Ok, I will be honest with you– this may have recently become my most favorite children’s book ever! How could it not be? It literally has over 100 flaps to open inside! When this arrived to my clinic I forced my poor student to listen to all of the fun little facts under each flap in this book. It is filled to the brim with excellent information on the body and even has a beautiful 2-page spread on the digestive system. Plus, it’s interactive–your child can lift a flap and see how the bicep muscle works…lift another flap and see how our ears hear!  My only beef is that they really did not include much information on Urinary function…but other than that, it is amazing! It may have just become my book I give all of my pregnant friends for their new kiddos. Amazon.com $10.48 and worth every penny!

3. It Hurts When I Poop: a Story for Children Who Are Scared to Use the Potty, by Howard J. Bennett

Hurts to Poop

Back to the poop– Constipation is the worst! And fear related to using the bathroom can be equally as bad as embarrassment in creating holding patterns and constipation in children. This book was written by a physician who provides a relatable story for children fearful of using the bathroom. The story follows a young boy Ryan as he goes to see a doctor to help with his constipation. Dr. Bennett also does a great job at providing great recommendations for kids and parents to help improve bowel function! I especially love his page on “foods that make poop hard” and “foods that make poop soft.” This book is an absolute must for children dealing with constipation. The reviews on Amazon.com really say it all, and this book only costs $8.96.

4. Sammy the Elephant and Mr. Camel: a Story to Help Children Overcome Bedwetting, by Joyce Mills and Richard Crowley

Sammy and Camel

How could you not love the sweet story of an elephant who struggles with carrying water, is mentored by a camel, and goes on to save the town by putting out a fire? This wonderful story not only provides a powerful image for children having difficulty with enuresis (bedwetting), but it also is great for improving self-esteem in children and decreasing feelings of guilt or low self-worth. This book also includes information in the back for helping parents take the next steps to improve a child’s bladder function. An excellent read for kids and parents alike! And only $8.96 on Amazon.com!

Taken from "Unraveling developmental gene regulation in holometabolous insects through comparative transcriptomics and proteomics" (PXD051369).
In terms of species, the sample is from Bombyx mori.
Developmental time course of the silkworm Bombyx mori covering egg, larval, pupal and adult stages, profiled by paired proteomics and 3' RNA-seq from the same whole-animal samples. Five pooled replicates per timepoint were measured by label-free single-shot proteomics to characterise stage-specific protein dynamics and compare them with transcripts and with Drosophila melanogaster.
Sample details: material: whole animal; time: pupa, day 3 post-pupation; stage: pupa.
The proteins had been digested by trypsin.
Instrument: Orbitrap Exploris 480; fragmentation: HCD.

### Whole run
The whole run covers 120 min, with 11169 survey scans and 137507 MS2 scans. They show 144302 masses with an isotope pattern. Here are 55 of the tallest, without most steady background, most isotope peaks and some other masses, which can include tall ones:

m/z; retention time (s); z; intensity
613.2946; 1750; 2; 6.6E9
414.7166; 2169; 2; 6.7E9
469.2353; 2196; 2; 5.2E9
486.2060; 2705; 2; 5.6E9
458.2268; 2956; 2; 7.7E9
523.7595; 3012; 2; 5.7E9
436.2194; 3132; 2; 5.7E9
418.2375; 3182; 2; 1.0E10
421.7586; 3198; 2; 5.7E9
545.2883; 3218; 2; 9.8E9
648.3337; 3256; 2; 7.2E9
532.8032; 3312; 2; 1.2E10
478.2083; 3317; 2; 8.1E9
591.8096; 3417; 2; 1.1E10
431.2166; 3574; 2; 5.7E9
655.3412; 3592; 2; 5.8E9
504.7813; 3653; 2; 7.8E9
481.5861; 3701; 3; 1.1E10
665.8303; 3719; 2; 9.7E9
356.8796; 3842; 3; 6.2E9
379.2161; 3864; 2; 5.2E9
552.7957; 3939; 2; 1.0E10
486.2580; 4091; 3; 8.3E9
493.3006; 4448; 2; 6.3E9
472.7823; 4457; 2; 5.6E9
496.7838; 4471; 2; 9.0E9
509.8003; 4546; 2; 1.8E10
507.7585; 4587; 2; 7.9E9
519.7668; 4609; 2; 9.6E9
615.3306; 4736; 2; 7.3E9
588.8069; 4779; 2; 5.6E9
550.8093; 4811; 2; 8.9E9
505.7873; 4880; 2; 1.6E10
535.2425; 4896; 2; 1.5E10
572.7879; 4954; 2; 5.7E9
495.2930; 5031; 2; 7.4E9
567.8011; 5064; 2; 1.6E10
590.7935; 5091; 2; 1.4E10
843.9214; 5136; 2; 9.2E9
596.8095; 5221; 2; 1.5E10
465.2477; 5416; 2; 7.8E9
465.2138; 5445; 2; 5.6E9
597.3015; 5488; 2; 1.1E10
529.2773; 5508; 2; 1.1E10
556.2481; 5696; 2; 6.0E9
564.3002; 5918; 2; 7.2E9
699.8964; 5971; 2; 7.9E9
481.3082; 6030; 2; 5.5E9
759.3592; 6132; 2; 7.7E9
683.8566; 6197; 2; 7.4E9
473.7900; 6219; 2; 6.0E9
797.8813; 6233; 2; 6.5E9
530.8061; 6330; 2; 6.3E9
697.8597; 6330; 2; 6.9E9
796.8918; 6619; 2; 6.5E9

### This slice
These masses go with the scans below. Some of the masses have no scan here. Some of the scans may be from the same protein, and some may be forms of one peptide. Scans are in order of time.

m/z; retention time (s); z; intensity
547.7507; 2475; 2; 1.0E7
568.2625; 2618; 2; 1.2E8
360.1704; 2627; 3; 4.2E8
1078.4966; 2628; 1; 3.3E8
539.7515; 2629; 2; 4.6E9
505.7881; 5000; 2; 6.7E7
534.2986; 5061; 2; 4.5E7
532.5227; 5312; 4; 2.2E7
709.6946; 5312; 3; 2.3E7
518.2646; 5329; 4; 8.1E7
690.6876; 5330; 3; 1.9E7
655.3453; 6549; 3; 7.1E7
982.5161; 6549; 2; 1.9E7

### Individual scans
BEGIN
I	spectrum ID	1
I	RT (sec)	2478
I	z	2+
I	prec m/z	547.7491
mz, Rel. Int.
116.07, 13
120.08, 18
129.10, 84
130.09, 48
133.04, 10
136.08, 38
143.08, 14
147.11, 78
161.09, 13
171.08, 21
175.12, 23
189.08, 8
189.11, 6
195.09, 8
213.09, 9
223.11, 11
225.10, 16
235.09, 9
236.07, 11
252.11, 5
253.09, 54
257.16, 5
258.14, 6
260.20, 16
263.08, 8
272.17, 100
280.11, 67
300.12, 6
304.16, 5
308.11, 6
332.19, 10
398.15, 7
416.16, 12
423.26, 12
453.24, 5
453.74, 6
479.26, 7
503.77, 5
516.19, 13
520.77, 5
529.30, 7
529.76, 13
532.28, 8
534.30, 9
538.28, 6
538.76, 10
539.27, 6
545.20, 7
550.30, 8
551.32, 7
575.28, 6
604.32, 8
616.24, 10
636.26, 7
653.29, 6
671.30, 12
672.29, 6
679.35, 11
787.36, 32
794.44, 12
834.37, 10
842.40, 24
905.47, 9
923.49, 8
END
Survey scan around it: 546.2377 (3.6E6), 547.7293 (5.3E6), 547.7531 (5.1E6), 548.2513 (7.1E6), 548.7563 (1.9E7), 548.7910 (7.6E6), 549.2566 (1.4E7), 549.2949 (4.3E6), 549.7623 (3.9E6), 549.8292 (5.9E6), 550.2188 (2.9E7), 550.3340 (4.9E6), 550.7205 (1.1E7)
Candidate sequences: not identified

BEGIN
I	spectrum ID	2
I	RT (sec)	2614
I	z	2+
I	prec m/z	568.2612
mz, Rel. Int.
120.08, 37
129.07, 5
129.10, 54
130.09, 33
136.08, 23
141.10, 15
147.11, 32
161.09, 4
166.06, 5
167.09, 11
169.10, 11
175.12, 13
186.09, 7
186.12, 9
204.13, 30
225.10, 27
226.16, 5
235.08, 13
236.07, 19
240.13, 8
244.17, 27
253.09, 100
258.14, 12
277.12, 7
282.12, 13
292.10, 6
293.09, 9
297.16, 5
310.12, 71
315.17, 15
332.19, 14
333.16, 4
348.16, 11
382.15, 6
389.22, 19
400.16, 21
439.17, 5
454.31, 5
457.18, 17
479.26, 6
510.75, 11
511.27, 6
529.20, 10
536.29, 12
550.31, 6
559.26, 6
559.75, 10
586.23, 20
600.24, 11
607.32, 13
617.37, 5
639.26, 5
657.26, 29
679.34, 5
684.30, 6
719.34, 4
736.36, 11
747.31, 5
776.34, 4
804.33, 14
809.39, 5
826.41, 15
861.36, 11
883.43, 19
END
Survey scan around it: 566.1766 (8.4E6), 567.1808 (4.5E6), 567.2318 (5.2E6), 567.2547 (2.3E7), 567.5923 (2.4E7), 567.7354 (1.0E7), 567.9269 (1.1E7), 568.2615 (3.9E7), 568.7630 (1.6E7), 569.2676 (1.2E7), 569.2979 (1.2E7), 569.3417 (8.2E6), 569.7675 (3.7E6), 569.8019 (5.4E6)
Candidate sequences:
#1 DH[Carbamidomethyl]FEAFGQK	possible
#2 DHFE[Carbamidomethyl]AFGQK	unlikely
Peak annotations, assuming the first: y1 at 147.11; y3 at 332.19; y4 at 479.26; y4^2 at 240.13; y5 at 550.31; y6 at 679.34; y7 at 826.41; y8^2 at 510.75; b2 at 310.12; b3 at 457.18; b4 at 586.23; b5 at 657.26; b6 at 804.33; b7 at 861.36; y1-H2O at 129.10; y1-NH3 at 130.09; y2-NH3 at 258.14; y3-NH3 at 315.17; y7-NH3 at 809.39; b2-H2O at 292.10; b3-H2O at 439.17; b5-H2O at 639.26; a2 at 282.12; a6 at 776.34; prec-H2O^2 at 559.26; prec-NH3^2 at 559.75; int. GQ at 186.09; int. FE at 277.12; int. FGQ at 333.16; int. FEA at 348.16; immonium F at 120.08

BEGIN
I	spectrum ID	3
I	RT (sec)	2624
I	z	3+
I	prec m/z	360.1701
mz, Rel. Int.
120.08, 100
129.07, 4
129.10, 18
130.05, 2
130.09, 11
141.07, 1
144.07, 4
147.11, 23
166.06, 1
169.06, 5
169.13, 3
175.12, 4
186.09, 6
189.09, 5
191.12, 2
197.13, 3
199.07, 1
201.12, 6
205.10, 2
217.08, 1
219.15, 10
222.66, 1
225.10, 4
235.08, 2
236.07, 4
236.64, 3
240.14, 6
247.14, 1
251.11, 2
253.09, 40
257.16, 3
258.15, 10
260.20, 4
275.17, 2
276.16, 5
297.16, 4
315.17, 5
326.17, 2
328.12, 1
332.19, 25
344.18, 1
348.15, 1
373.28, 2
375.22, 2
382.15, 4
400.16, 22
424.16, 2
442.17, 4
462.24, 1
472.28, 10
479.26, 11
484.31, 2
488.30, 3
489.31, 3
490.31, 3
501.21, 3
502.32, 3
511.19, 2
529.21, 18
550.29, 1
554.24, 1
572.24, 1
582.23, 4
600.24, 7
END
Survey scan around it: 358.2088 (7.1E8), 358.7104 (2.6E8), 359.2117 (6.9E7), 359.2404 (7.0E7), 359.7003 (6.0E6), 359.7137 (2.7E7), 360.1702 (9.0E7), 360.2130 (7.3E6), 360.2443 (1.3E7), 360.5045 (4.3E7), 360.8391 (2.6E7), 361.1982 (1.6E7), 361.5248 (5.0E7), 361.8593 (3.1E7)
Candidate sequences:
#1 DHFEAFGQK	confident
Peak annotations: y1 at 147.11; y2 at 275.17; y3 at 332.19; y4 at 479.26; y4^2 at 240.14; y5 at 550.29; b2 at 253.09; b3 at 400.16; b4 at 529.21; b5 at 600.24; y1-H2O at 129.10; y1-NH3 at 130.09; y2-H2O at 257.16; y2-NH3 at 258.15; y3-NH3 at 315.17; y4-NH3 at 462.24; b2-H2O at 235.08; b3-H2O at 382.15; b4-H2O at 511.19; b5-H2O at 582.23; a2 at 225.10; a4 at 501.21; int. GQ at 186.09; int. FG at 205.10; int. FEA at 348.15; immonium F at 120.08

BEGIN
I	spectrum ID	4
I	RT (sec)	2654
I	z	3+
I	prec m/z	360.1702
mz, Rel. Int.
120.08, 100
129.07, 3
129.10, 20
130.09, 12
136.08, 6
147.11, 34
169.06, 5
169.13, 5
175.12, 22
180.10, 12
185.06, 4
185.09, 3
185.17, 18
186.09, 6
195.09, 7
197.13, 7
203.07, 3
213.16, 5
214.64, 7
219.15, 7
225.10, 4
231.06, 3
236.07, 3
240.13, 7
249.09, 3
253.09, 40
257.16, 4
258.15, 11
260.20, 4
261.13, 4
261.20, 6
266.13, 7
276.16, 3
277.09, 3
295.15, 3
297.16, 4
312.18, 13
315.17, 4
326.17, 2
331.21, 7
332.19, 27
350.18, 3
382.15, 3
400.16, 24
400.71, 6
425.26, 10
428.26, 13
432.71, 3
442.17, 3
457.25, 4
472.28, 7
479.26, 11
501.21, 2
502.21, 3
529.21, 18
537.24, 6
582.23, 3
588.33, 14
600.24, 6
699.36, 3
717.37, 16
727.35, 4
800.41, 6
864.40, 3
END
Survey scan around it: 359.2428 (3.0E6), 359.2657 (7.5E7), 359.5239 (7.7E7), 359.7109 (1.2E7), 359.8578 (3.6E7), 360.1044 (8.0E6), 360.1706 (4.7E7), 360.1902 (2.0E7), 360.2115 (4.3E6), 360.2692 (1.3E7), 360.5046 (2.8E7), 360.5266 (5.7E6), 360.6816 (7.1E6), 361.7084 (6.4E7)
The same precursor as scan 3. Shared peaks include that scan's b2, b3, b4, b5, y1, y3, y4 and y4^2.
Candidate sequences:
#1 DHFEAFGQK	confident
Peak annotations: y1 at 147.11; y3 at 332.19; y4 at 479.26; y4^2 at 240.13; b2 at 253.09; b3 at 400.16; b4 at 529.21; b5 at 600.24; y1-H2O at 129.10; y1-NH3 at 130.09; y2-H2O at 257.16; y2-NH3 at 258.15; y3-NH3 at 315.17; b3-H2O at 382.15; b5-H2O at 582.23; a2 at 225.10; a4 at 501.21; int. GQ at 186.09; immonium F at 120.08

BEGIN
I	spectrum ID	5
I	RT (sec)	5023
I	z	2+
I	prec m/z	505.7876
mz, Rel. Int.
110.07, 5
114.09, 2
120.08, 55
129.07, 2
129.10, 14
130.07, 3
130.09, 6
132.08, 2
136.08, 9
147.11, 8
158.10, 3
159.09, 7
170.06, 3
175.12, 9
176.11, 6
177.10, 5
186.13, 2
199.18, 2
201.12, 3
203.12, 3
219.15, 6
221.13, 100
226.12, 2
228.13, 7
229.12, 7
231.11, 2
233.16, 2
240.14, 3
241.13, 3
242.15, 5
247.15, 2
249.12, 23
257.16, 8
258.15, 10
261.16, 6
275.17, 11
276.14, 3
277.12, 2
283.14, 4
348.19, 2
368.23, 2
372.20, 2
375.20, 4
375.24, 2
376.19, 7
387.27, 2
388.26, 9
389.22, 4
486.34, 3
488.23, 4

I hope you will consider picking up some books if your child is having bowel or bladder problems! Do you have any other great books for this? Let us know in the comments!

By Jessica Powley Reale, PT, DPT, WCS

Introducing Pelvic Floor Physical Therapy for Children!

Pediatric

We are pleased to announce that we will now be offering pelvic floor physical therapy for children in the Upstate area of South Carolina. We are very excited about this new offering and have worked hard over the past few months preparing our clinic space to accommodate children. Our PTs have also attended advanced training through Herman & Wallace Pelvic Rehabilitation Institute to learn about to apply our knowledge of treating adults with PFD to children! Our PTs are trained in working with children experiencing:

  • Urinary incontinence (loss of urine)
  • Enuresis (Night-time incontinence)
  • Urinary urgency and frequency
  • Urinary retention or voiding dysfunction (difficulty emptying)
  • Constipation (including pain with and/or difficulty emptying bowels)
  • Diarrhea (with and without leaking)
  • Constipation with fecal soiling
  • Chronic abdominal pain

We recognize that working with children requires unique considerations, and we strive to provide a comfortable setting where children and their parents can work together with their physical therapist to address their concerns. Our goal is to make Pelvic PT fun and interactive for children, and we use games, books, and prizes to help create the perfect environment for children to reach their goals.

Our physical therapy plans often will include:

  • Thorough evaluation of medical history, diet, sleeping patterns, etc.
  • Assessment of the hip and low back musculoskeletal structures
  • Visual (non-invasive) assessment of the pelvic floor muscles
  • Animated EMG biofeedback training
  • Extensive behavioral and dietary training
  • Appropriate stretching and strengthening as indicated
  • Specific individualized home program

Please feel free to contact our office at (864) 454 – 0952 with any particular concerns or questions. Pelvic Floor PTs treating children are located at our Patewood, Simpsonville, Greer and Spartanburg locations. Referrals can be faxed to (864) 454-0925.

Are you thirsty for more? Check out this post I wrote a year ago on tips for improving bathroom function in children!

Written by: Jessica Powley Reale PT, DPT, WCS

Why everyone should see a Women’s Health Physical Therapist at least one time after having a baby:

pregnancy

Pregnancy and Childbirth ain’t for sissies! I once had a male colleague liken childbirth to a “motor vehicle accident of your pelvis”! Whether you have had a vaginal delivery or a planned c-section, your body goes through so many changes during pregnancy and the birth of your baby that, if not addressed, can put you at risk for injury in the future. Hormones are secreted that loosen up your joints and make you more prone to injury, your pelvic and abdominal muscles are stretched and weakened, making you more prone to issues such as low back pain, incontinence and prolapse later in life. Sometimes in a vaginal delivery muscles and tissues are torn. During a c-section tissues are stretched and cut to make room for the emerging baby. So, why, with all of this trauma and change do we expect our bodies to return to their “pre-pregnancy state” in a matter of weeks and why don’t we seek help to minimize the effects of this trauma and maximize our body’s healing potential?